Not your mother’s lit mag: Free digital options invite interactivity

In a world with ever-growing digital options, magazine staffs are branching into the digital world to increase community engagement and diversify their platform. Most publications use a website to augment a print edition with a variety of features that draw engagement.

Made with Visme Infographic Maker

The ability to customize sites makes the options of what to offer there nearly endless, but there are some common threads seen in current literary magazine sites:

SUBMISSIONS: Include what kind of work is accepted, whether there is a submission limit, and if you accept works produced anonymously or with a pseudonym. This is also an excellent place to publish submission-focused policies, like how work is judged, whether or not it might be edited by the staff and how, etc.

ARCHIVES: A website is an outstanding place to create a digital record of previous magazines, not only for readers to reference but also for potential artists and writers to see what has been accepted for publication in the past.

FEATURED WORK: Why wait until the magazine comes out at the end of the year when you might post a piece or two each month? This provides an additional audience for your artists and authors and gives the staff space to feature work that may or may not make it into the final magazine. Or consider posting things after they win awards (NCTE, Scholastic, etc.), to let readers know and to further celebrate your already published work.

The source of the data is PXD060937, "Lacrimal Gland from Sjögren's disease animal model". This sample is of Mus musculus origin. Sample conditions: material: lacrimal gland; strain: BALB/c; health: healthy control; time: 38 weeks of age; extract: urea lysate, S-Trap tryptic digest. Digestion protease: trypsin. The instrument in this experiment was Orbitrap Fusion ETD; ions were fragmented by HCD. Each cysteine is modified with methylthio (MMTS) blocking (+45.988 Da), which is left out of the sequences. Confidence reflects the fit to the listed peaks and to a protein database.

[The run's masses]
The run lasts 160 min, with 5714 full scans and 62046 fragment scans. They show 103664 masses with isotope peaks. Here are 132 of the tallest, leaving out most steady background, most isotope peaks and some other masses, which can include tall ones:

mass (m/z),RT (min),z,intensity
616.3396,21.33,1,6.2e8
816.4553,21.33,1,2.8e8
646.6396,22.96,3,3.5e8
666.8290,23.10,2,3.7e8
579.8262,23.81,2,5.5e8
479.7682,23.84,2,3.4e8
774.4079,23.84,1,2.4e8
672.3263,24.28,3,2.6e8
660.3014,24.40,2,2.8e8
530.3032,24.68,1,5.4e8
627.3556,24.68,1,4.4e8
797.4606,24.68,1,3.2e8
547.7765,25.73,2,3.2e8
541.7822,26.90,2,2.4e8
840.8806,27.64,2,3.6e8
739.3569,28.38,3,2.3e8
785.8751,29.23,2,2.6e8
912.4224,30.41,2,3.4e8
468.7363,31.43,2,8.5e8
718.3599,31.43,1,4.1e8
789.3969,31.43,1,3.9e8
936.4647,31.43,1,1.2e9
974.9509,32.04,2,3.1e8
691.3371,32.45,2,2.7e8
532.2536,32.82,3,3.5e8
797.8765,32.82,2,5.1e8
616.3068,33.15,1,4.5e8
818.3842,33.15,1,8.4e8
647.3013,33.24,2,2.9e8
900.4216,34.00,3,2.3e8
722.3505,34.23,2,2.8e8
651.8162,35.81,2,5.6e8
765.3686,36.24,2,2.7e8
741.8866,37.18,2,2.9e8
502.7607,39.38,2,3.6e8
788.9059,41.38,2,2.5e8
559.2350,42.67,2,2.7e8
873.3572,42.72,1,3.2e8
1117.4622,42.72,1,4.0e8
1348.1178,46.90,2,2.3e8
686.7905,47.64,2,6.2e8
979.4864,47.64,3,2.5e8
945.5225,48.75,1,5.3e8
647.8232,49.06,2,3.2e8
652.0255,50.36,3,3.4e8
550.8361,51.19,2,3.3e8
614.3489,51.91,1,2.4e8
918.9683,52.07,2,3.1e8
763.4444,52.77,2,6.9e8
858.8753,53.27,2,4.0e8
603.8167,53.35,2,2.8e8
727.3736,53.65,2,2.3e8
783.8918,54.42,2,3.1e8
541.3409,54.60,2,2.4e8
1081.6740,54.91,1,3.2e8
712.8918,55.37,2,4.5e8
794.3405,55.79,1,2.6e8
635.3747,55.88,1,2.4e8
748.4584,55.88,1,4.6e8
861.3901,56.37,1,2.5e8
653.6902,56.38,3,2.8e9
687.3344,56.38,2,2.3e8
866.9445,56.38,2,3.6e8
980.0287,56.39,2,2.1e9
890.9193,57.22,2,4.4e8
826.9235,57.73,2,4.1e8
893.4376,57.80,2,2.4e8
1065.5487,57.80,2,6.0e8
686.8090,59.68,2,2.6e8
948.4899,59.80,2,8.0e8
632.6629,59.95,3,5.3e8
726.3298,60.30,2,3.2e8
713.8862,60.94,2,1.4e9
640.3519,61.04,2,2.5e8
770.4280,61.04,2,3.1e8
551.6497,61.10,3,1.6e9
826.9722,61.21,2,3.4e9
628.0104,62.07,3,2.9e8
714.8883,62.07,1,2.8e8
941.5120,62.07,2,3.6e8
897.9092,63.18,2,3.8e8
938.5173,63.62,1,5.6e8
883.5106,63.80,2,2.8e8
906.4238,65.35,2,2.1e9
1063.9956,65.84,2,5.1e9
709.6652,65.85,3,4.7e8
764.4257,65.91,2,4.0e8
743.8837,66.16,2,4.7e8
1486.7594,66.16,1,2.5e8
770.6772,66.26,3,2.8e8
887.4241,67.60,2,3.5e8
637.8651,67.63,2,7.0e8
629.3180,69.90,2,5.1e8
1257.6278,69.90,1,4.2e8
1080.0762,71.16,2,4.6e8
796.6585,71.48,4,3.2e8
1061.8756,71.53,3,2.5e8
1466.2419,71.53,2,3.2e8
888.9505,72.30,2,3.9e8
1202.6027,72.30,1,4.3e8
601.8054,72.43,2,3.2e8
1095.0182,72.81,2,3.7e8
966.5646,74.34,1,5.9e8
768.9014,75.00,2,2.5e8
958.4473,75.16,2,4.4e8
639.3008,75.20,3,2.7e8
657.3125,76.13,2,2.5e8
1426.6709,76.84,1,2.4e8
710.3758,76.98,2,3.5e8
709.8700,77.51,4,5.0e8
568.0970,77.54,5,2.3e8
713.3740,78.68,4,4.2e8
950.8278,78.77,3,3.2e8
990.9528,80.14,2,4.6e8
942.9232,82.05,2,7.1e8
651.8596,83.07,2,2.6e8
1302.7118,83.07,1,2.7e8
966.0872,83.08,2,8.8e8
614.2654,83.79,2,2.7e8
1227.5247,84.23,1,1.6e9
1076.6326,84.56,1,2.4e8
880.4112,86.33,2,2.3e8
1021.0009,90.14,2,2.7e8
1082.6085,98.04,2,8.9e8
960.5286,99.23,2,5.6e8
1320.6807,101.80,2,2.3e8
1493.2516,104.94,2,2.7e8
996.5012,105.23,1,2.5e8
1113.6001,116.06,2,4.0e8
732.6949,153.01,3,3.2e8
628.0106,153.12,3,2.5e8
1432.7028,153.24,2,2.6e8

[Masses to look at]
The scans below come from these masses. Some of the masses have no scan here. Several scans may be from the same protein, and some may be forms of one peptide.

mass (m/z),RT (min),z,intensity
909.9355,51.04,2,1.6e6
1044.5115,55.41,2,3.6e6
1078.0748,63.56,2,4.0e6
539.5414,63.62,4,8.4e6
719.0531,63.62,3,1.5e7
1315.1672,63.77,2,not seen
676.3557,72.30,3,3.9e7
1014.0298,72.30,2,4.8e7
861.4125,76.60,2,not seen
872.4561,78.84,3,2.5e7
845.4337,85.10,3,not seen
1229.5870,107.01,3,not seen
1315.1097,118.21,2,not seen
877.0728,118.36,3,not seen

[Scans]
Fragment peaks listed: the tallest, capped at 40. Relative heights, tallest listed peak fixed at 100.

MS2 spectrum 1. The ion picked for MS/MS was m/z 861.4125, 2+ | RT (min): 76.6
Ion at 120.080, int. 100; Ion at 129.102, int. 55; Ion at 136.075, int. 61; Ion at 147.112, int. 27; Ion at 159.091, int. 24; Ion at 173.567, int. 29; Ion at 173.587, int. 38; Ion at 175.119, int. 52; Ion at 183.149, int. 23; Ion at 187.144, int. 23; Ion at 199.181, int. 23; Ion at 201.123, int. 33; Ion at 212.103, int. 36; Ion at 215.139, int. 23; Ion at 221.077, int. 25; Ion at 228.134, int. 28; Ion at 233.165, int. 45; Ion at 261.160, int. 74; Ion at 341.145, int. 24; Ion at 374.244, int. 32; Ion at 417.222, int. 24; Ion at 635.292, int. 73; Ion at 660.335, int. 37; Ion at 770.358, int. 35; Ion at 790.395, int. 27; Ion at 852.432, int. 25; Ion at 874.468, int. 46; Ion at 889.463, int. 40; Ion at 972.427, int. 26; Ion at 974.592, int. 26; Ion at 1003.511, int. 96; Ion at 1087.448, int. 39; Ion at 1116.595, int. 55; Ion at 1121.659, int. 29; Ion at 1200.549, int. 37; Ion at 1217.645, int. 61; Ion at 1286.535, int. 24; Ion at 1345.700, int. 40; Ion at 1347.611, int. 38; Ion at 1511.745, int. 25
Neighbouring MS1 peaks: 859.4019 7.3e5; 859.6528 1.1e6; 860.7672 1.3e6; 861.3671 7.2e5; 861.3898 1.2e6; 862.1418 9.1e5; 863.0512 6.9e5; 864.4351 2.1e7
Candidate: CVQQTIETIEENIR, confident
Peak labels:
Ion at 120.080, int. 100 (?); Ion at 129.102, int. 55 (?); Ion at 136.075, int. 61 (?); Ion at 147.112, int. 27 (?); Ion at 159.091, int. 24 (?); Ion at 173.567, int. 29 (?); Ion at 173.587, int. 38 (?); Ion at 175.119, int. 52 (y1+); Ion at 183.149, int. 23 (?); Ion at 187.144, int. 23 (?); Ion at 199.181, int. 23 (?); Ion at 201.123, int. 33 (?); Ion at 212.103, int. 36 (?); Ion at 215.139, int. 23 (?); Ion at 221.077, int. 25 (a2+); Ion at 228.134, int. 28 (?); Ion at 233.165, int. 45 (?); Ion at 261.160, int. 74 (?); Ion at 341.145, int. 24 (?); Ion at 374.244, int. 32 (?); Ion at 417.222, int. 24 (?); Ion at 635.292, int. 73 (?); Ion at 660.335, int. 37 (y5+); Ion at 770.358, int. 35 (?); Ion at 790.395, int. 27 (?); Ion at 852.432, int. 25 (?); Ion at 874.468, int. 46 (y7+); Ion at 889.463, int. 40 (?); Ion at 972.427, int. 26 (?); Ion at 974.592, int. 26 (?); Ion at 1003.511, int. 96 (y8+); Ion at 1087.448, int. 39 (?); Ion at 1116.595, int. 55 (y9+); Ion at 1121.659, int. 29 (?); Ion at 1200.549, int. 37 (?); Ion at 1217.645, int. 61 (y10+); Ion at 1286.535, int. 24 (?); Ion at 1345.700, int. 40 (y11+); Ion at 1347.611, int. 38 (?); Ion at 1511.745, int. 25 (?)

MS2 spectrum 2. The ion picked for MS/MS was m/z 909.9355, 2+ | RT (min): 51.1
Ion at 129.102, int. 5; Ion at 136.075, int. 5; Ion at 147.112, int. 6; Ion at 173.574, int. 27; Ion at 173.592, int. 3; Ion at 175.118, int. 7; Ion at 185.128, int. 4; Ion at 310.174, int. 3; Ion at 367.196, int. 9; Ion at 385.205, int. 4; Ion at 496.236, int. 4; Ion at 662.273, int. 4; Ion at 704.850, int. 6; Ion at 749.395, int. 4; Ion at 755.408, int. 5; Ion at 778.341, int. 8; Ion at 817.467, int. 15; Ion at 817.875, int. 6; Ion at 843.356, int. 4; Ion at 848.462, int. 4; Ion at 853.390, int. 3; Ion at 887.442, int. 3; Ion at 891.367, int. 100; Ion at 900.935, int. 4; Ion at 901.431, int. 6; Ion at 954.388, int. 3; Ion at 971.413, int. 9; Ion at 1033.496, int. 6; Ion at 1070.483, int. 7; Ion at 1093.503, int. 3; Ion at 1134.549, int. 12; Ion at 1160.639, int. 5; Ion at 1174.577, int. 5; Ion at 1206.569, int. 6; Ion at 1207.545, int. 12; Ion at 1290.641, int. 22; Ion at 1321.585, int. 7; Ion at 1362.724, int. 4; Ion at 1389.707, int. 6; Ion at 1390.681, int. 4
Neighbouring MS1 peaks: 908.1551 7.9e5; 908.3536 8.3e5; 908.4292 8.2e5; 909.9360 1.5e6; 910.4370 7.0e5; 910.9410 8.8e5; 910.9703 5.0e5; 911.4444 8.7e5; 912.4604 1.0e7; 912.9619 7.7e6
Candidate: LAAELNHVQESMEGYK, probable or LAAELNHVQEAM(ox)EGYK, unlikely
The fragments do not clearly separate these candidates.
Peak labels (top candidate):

SALES / PATRONS: If you build it, they will come, right? So why not show potential buyers or supporters what they are investing in?

POLICIES: Think about which of your policies are outward-facing (i.e. relevant to the school community and those outside of it with a stake in your work) and include them here. Policies connected to “open public forum for student expression” and ethics should be paramount. This is also an outstanding place to include a mission statement.

CONTESTS: This is a fun way to keep the magazine on everyone’s minds and get more of your community involved year round. Brainstorm what your contests will be every month or every quarter at the beginning of the year, and then you’ll be ready to update as the calendar flips. Speaking of calendar…

EVENTS CALENDAR: Promote creativity within your community by posting the school play, the student art show, or the music concert. Recognizing creative work outside your magazine might get recognized by students in those groups and prompt them to get involved. Also, pop the exclusive arts community bubble of your school and encourage students to attend events in the larger community. Include college events and/or city events — whatever is near you.

MEMBERSHIPS: The website may also be a place updated with publication and individual awards as well as publication memberships (CSPA, NSPA, Quill and Scroll).

Kathryn Campbell

Director of Publications at St. Paul Academy and Summit School, I advise The Rubicon/RubicOnline news, Ibid yearbook, Aureus feature magazine, and Iris Art and Literature. I was the 2015 MN Journalism Educator of the Year. I work as a critique judge for CSPA and NSPA, and have been a Pacemaker judge for print and online publications. I currently serve on the board for JEM, the advisory board for NSPA, and am the Intellectual Freedom Chair for MCTE. It is my greatest hope that New Voices legislation will pass in all 50 states while I'm still an adviser.

Kathryn Campbell has 4 posts and counting. See all posts by Kathryn Campbell

Leave a Reply

Your email address will not be published. Required fields are marked *

This site uses Akismet to reduce spam. Learn how your comment data is processed.